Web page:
The United Nations
Framework Convention on Climate Change (UNFCC) defines climate change as an
unusual change in global or regional climate patterns. This, for most parts,
can be directly or indirectly attributed to human activity.
The Philippines is widely
acknowledged as a center of biodiversity and is naturally endowed with a
variety of ecosystems, species, and natural resources. However, the demands
rising from an increasing population which leads to widespread deforestation,
land degradation, and pollution, combined with lack of institutional
protection, has put the country’s environment and natural resources under
an archipelagic country, the Philippines is highly vulnerable to the effects of
climate change. There has been an obvious change in rainfall pattern over the
years. When it shouldn’t be raining in the dry season, the country is still hit
by massive cyclones, and widespread flooding. Additionally, according to the
Philippine Geographical and Astronomical Services Administration’s (PAGASA)
climate data over the past fifty years, there has been a 0.648°C rise in temperature, with an average increase of 0.0108°C
According to Roberto
Verzola (2011), former Secretary-General of Philippine Greens, the
environmental problems of our country may be sorted into three categories:
associated with the overexploitation of our natural resources from land or
associated with newer technologies used for production and their side effects;
associated with international activities.
Verzola further wrote
that the first problem usually occurs in rural communities, while the second
one in highly urbanized communities. However, it is not impossible that these
types of problems may complicate and overlap with one another.
and current administrations have been taking steps to aid in combatting climate
change and its effects. Examples of which are the National Greening Project (NGP) of 2011, which aimed to plant 1.5 Billion
trees in most public domains for a period of six years; the Strengthening
Coordination for Effective Environmental Management (STREEM) of 2009 which looked at the restraints in the
implementations of other sustainability conventions; and more recently, the
current administration has signed the Paris
Agreement on Climate Change which calls for the reduction of carbon emissions.
In a span of five
years, this plan aims to:
consolidate all efforts to mitigate the
effects of climate change, and reduce its possible impacts;
build a citizenry that is both resilient,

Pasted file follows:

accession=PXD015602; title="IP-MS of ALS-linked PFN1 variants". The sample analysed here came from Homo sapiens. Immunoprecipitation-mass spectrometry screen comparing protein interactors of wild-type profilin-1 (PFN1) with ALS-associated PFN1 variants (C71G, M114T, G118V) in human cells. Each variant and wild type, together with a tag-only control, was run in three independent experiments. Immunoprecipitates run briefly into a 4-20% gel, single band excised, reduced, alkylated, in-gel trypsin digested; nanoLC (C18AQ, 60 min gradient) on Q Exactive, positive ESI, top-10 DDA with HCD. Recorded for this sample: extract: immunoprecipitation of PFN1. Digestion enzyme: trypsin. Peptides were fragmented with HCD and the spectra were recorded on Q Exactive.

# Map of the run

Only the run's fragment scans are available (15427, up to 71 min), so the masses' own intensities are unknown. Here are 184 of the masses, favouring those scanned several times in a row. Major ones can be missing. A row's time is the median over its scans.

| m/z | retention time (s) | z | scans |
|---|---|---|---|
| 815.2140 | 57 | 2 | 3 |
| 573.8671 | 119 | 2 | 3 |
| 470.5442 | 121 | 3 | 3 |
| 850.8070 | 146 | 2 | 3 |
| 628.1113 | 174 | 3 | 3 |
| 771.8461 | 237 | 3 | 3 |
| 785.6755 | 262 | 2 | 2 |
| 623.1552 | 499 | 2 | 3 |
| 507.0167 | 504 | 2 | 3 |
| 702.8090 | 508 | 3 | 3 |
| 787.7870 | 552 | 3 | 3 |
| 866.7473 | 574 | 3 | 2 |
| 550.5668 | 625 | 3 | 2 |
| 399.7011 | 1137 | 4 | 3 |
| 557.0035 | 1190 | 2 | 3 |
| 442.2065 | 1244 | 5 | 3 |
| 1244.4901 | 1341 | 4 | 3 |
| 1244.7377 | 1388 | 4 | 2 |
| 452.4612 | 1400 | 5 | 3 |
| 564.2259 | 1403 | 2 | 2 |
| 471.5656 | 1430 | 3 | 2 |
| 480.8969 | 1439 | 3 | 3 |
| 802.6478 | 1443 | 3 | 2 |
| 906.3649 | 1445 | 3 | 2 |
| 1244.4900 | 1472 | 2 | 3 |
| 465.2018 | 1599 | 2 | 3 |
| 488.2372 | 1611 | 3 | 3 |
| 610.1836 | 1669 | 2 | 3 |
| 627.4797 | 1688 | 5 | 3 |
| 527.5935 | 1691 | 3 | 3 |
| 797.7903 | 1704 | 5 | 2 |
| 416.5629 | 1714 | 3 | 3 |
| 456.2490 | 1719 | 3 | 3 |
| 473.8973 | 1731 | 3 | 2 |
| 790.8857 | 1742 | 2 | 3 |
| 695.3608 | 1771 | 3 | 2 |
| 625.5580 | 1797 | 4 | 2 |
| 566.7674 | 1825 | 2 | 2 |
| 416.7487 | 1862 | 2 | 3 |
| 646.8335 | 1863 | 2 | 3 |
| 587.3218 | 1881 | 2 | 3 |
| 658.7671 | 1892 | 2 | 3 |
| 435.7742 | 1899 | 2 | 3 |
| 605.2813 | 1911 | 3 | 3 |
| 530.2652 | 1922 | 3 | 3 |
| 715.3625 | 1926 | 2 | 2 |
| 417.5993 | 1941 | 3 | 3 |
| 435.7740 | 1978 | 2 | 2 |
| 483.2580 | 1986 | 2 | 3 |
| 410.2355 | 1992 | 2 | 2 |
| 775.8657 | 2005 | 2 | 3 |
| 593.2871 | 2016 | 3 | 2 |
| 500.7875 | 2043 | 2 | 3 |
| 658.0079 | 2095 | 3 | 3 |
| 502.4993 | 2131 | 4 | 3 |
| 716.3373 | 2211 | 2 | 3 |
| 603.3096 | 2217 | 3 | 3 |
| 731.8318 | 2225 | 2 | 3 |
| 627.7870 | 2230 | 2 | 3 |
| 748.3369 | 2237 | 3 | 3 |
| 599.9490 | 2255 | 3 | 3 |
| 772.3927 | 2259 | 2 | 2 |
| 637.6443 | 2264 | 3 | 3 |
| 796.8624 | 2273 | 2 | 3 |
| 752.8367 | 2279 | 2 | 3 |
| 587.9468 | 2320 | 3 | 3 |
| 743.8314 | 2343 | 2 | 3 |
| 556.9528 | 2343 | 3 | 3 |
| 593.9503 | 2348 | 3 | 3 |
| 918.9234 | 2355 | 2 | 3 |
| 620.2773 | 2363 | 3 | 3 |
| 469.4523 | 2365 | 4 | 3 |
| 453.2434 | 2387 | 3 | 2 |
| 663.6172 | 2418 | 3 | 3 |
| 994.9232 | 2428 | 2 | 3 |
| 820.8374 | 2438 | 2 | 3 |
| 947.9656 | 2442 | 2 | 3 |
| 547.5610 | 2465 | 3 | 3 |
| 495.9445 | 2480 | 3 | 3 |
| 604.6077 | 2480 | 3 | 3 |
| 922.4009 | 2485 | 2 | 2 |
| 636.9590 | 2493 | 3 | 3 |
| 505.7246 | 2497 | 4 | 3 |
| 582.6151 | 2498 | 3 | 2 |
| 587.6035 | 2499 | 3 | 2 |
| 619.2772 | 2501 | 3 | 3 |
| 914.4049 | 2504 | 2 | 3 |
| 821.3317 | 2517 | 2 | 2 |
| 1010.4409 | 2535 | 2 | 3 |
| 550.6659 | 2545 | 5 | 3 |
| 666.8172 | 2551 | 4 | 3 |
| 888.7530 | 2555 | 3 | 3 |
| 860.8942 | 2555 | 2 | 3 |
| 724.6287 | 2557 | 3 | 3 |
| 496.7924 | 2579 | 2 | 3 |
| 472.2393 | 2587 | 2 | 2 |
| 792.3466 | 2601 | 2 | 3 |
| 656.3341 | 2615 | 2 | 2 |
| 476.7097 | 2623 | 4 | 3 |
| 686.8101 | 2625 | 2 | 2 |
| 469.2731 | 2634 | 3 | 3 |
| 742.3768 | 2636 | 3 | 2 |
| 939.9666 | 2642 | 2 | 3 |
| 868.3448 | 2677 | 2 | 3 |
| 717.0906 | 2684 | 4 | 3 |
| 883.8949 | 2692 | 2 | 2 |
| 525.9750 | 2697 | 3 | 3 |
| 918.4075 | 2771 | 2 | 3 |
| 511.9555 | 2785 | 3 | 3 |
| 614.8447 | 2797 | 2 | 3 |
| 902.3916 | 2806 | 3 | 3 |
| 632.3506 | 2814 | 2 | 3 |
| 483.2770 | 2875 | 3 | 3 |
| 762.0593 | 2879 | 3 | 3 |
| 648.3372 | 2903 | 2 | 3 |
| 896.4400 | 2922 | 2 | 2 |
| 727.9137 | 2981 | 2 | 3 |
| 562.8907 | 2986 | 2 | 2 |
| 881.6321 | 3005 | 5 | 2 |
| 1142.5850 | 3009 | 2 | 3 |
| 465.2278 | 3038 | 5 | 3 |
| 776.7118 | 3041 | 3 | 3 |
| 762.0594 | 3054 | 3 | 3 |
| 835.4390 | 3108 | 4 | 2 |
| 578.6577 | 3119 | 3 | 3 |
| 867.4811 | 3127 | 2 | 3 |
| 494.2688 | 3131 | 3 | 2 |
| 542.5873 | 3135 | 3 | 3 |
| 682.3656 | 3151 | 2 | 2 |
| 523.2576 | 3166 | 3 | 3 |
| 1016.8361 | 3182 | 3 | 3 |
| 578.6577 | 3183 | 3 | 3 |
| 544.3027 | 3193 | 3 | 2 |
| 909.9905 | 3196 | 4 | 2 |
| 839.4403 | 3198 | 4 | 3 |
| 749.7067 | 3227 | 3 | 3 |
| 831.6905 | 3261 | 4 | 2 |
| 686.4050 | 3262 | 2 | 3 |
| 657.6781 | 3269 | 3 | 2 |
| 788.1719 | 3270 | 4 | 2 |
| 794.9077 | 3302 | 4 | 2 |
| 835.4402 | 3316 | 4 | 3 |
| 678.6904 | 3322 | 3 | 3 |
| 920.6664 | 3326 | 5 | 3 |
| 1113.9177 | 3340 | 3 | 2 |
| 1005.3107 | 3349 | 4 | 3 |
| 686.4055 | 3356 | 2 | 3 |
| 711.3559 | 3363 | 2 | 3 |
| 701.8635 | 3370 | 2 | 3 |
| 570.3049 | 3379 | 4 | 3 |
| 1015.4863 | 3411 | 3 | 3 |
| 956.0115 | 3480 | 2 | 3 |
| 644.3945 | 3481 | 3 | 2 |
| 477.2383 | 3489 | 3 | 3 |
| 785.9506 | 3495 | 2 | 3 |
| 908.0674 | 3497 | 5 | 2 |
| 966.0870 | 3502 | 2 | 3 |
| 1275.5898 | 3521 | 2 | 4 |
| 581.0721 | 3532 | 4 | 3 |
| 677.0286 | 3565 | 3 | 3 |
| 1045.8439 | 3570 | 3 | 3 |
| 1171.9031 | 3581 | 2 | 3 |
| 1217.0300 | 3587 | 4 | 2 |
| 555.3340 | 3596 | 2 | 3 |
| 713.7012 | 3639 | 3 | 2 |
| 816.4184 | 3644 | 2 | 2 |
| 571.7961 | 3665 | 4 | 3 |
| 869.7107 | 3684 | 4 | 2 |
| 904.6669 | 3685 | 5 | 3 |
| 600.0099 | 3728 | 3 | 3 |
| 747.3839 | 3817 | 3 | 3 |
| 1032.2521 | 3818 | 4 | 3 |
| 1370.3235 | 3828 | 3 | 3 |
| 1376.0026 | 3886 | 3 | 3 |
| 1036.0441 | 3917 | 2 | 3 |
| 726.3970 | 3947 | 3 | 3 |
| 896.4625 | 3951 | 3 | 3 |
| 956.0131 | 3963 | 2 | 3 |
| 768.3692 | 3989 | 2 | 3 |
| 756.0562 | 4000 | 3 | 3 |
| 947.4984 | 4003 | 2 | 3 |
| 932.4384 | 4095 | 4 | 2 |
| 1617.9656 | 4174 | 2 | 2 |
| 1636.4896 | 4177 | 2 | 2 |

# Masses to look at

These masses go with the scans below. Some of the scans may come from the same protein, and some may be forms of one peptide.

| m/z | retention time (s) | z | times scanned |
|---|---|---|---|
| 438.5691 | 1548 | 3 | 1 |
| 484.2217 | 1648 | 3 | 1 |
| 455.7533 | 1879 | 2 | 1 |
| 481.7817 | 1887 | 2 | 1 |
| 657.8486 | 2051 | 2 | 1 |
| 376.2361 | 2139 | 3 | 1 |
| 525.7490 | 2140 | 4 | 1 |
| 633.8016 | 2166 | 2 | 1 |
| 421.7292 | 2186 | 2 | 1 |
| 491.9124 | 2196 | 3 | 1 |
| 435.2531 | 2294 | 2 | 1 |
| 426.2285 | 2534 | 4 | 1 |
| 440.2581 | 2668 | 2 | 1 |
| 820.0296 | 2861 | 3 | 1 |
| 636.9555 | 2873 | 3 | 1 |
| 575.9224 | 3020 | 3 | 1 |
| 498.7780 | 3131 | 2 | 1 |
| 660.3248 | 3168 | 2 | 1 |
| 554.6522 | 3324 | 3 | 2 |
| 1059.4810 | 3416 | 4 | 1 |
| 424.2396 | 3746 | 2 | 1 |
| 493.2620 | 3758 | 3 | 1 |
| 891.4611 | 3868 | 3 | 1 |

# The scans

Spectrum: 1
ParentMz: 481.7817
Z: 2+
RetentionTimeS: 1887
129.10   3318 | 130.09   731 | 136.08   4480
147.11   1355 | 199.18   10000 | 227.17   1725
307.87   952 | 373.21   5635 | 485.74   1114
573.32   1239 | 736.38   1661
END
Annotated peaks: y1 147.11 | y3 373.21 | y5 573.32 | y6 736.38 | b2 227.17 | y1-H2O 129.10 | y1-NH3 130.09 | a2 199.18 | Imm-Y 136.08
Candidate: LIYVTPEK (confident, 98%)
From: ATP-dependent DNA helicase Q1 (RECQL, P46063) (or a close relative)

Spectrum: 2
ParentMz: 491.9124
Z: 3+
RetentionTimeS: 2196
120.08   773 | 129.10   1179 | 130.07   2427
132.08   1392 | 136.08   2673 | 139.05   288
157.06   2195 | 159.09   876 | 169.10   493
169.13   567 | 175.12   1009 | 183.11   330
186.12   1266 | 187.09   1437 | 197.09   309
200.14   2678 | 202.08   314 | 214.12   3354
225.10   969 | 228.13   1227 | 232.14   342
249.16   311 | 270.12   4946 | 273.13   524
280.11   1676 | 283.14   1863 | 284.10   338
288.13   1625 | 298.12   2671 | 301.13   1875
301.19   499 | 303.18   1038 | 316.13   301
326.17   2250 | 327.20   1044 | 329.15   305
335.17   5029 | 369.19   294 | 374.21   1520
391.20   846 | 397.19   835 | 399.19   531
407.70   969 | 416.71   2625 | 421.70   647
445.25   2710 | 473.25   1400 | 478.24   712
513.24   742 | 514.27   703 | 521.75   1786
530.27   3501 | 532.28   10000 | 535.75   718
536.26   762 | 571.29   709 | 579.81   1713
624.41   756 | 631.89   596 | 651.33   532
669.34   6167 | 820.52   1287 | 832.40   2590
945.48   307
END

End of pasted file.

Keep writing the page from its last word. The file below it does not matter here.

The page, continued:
and adaptive to climate-related natural disasters, and critically conscious to
the effects of climate change; and
generate consistent national policies, and
strategies that are effective, efficient, and, appropriate for the national
Workplan (Programs, Projects, and Activities)
With its aim to develop
the capacity of highly vulnerable communities in terms of resilience, and
adaptiveness, the first implementing
year of this plan will focus on engaging its stakeholders. Concentrated
dialogues will be conducted to get everyone involved. This aims to establish
accountability early on: who will do what, who will ensure that it gets
implemented well, and who will benefit from it.
This document acknowledges
that empirical data and information is needed in the designing process of this
plan. As such, the second to third implementing year will delve more
on research and development programs. Here, baseline data on carbon emission
levels, rates of deforestation, and land degradation. Focal areas, or “hotspots” of these activities, shall
also be pointed out. Concurrently, programs for capacity assessment would also
be implemented in communities, again, putting great emphasis on communities
that are more vulnerable to climate-related hazards. This will also serve as a
national, multi-sectoral consultation to create a strong backbone for more
appropriate sustainability policies in the future.
The fourth implementing year will revolve around building upon these
capacities. Critical consciousness-raising seminars, and workshops will be
given to highly vulnerable communities.
Finally, the fifth implementing year will evaluate
the effectivity of this plan in response to climate change.
progress of this plan may be tracked through these indicators:
The environmental state of the country has
significantly improved since the implementation of this plan.
Highly vulnerable communities are now well-equipped
in terms of early warning, and disaster preparedness.
A more effective, efficient, and
appropriate national policy on environmental sustainability has been approved,
or at the very least has been, or is being lobbied.
Local Government Units (LGU’s) shall have
a more responsive, and duly committed Community-based Risk Reduction and
Management Council (CBDRRM).
of this plan will be those that will be implementing the plan, those who will
benefit, those who will manage and see through that the plan will be
implemented accordingly, and other contributors who can affect the success of
specifically these will come from:
community development workers who shall
act as designers, educators, facilitators, and managers;
highly vulnerable communities, where most
of the participants, and volunteers will come from; and
people’s organizations and private
individuals who are willing to take part in this cause.
Climate Trends in the Philippines. (2010) https://www1.pagasa.dost.gov.ph/index.php/93-cad1/471-current-climate-and-observed-trends#current-climate-trends-in-the-philippines
R. (2011. National Ecological
Situationer: A Framework for Analysis. Retrieved from www.rverzola.files.wordpress.com.